FROM John Burns
Julian Assange and the British-Ecuadorian Standoff Julian Assange of WikiLeaks fame has been holed up in Ecuador's London embassy. Diplomatic principle and British law say a foreign embassy is equivalent to the soil of another country. Ecuador says Britain is threatening to break the rules. Britain wants to send Assange to Sweden, and Assange fears that could mean extradition to the United States. We update the stalemate with John Burns, London Bureau Chief for the New York Times and Charles Crawford, former British ambassador to Sarajevo, Belgrade and Warsaw.
Queen Elizabeth II's Diamond Jubilee There were a thousand boats and a million onlookers braving a cold rain yesterday on the Thames for the Diamond Jubilee of Queen Elizabeth II . She's the only British Royal to live long enough for that honor other than Queen Victoria. Elizabeth's Diamond Jubilee will be four days long, including a concert this evening featuring Sirs Elton John and Paul McCartney. Prince Phillip, who turns 91 this week, will miss it because of a bladder infection. John Burns is London Bureau Chief for the New York Times .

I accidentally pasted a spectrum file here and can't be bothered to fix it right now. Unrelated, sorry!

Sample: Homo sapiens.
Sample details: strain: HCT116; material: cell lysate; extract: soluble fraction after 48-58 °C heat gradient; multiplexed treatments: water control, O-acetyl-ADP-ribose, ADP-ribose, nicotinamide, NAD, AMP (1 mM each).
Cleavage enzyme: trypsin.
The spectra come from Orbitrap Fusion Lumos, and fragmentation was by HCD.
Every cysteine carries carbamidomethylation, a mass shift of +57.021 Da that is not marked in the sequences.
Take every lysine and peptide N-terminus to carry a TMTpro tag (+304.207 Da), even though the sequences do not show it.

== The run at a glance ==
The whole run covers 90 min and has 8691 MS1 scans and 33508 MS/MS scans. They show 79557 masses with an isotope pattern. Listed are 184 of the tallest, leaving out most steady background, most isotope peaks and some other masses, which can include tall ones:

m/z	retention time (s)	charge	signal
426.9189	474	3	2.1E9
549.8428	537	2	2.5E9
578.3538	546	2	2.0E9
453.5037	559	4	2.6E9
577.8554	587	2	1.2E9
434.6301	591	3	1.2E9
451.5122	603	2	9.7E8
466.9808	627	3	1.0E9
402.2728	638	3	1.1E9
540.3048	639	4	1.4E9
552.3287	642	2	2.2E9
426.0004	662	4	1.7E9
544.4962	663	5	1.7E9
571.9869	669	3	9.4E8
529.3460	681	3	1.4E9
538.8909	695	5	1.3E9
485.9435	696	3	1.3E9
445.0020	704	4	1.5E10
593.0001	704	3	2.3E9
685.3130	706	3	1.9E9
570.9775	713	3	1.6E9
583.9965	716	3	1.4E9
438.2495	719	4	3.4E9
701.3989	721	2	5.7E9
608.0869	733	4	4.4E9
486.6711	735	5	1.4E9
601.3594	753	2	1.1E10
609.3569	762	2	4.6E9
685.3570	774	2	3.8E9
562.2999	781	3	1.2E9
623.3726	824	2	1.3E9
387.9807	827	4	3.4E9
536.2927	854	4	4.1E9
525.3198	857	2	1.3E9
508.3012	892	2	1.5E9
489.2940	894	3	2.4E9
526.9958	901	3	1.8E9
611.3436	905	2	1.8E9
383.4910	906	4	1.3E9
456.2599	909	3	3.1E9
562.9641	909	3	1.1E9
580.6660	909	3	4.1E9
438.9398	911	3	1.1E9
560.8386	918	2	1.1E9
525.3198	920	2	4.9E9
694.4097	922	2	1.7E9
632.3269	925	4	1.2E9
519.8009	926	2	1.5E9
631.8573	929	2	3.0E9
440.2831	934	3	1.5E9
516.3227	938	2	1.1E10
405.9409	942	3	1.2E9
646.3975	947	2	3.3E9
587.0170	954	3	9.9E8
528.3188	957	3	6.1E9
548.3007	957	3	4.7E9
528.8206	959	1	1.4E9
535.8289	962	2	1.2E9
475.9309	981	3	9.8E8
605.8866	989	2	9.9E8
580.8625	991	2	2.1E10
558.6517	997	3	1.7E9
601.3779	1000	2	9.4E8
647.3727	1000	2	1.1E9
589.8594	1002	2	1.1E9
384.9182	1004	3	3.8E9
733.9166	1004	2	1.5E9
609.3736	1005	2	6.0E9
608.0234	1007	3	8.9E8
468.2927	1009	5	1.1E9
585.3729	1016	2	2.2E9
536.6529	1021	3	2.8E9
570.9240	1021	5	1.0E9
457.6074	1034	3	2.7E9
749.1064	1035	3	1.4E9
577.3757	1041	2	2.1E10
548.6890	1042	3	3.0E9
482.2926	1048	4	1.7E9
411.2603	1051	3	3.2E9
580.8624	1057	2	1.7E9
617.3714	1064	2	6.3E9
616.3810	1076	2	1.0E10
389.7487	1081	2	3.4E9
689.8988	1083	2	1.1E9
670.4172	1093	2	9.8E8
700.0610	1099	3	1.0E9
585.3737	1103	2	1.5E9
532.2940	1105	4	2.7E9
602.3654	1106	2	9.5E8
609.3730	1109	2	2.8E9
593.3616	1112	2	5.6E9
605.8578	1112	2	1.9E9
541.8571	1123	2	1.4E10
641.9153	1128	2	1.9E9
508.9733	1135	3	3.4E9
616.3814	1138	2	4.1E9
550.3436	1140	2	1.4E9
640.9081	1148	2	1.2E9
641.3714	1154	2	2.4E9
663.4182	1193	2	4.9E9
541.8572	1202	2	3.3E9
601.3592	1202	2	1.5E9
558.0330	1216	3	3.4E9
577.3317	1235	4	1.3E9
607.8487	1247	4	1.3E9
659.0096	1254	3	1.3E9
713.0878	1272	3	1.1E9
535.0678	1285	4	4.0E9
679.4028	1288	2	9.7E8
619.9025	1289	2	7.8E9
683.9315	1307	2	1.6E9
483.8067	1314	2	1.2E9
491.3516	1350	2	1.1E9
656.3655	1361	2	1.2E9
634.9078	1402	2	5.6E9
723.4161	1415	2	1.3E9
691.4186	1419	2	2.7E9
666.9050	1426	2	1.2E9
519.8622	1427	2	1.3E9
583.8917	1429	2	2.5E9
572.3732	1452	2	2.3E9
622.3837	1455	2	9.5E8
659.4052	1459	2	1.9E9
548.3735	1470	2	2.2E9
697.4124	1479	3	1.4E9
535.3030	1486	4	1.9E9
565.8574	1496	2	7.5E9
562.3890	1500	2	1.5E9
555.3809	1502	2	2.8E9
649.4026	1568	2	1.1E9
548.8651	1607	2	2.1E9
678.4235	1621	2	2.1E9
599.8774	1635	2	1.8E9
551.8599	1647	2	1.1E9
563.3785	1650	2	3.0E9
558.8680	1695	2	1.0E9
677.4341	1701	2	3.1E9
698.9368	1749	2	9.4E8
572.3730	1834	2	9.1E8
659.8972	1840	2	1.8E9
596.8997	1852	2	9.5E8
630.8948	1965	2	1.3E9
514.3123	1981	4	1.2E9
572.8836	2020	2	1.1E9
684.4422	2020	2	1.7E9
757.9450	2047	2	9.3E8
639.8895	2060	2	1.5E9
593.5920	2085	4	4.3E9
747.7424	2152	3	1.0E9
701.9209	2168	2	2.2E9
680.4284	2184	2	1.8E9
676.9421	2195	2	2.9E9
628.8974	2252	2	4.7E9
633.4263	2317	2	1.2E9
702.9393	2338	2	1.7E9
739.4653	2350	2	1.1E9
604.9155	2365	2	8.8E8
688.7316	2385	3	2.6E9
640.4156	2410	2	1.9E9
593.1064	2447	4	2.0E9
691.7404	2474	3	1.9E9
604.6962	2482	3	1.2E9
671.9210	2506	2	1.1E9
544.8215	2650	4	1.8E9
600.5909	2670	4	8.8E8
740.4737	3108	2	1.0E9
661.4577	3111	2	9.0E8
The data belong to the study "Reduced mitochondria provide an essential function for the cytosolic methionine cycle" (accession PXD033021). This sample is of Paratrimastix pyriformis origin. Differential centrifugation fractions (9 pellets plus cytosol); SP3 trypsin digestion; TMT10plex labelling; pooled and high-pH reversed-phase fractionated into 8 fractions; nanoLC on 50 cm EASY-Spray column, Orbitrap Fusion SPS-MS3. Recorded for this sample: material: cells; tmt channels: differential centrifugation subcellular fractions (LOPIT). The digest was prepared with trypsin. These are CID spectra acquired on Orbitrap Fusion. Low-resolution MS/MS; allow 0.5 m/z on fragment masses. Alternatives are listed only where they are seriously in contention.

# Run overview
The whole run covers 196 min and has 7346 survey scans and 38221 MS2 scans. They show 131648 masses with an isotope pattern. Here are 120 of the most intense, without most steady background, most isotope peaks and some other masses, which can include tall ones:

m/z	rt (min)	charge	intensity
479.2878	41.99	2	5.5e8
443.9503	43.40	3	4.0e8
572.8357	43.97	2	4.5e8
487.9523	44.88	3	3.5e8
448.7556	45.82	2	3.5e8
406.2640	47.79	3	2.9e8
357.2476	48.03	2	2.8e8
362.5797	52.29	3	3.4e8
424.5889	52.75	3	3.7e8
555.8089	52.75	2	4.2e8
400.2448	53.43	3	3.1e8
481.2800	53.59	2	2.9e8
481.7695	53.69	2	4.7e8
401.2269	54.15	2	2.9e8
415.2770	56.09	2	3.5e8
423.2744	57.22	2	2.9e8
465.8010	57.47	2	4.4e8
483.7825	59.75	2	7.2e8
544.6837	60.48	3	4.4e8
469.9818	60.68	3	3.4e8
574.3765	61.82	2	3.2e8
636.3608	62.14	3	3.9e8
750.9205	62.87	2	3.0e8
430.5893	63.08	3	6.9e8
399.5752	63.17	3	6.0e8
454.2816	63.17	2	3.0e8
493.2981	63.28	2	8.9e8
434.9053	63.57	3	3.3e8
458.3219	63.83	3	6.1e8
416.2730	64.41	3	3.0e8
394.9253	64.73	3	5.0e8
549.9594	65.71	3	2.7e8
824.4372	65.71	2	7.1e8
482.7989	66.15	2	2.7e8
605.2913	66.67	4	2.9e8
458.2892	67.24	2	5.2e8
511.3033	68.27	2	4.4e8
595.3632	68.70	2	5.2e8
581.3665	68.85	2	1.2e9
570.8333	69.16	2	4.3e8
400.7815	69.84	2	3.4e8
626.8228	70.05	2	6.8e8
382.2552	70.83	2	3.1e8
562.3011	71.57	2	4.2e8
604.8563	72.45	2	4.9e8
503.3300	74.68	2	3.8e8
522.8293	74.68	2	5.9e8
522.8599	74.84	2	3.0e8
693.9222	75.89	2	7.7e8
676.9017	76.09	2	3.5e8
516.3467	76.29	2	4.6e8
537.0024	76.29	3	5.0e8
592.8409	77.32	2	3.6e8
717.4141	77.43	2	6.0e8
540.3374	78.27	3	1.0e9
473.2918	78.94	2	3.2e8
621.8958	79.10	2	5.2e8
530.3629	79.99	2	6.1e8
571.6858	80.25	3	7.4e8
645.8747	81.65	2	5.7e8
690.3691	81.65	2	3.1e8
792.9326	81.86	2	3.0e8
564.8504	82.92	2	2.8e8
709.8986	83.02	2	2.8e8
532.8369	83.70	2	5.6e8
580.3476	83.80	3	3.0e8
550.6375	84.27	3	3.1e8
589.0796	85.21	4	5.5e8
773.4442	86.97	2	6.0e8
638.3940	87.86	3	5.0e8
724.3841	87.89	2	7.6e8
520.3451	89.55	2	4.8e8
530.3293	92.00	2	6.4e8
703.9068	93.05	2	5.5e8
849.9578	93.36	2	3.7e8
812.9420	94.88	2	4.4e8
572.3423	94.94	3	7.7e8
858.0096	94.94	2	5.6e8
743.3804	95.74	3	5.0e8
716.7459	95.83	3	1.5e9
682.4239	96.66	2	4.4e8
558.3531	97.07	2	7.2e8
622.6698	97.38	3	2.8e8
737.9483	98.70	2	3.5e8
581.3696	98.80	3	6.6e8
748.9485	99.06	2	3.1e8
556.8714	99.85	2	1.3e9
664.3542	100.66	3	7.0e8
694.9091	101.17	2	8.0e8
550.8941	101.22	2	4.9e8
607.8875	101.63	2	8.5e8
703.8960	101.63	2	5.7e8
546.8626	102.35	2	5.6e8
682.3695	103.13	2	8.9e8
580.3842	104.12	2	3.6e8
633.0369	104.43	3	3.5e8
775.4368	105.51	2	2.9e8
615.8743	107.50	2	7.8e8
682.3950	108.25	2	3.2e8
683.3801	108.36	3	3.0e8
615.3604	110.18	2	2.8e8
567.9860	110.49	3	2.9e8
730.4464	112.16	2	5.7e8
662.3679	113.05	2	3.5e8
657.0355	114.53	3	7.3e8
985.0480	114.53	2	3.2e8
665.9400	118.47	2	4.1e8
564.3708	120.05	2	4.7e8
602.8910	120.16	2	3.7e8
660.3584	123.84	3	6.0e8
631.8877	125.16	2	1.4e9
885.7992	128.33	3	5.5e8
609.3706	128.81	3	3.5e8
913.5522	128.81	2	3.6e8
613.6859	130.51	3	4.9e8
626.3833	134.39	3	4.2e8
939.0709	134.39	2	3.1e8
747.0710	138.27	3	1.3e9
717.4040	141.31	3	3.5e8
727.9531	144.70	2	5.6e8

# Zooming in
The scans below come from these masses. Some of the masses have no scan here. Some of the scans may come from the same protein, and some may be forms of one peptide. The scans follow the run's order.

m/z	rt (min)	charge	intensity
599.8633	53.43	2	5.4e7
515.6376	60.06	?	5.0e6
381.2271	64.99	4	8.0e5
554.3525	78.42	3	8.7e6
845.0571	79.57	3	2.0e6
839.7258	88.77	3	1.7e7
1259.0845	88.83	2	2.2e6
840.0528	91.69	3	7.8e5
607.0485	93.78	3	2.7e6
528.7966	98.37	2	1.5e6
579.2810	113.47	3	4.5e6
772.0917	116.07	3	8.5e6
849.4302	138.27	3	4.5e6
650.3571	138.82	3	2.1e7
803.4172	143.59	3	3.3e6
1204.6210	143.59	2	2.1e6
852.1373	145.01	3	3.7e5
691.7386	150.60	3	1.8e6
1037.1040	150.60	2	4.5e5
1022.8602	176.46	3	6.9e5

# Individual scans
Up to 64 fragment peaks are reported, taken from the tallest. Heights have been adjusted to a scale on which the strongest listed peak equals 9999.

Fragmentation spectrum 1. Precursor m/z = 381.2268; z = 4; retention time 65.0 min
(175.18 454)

Fraying Diplomatic Ties between Iran and Britain After its embassy in Tehran was vandalized this week, Britain withdrew its ambassador to Iran and reduced ties to what's being called "the lowest level of diplomacy." Other European nations have followed suit. Today in Brussels, EU finance ministers met to discuss intensifying sanctions against Iran's nuclear program. John Burns is London Bureau Chief for the New York Times .
Rupert Murdoch on the Witness Stand Rupert Murdoch and his son, James, answered questions from members of Parliament today for almost three hours. Rupert Murdoch apologized, denied previous knowledge and blamed subordinates for the cell phone-hacking and bribery scandal rocking Britain's political elite. We hear about the testimony and the protester who threw shaving cream at the elder Murdoch's face.
Rupert Murdoch on the Witness Stand Britain's 80-year old press lord, Rupert Murdoch, and his son, James, answered questions from members of Parliament today for almost three hours, saying that phone hacking and bribing police officers are wrong. Both denied knowing that News Corp policies were broken so often and blamed subordinates they accused of betraying them and their company. At one point, a protester managed to throw a small amount of shaving cream in the elder Murdoch's face. We hear about the substance and the drama as the scandal develops.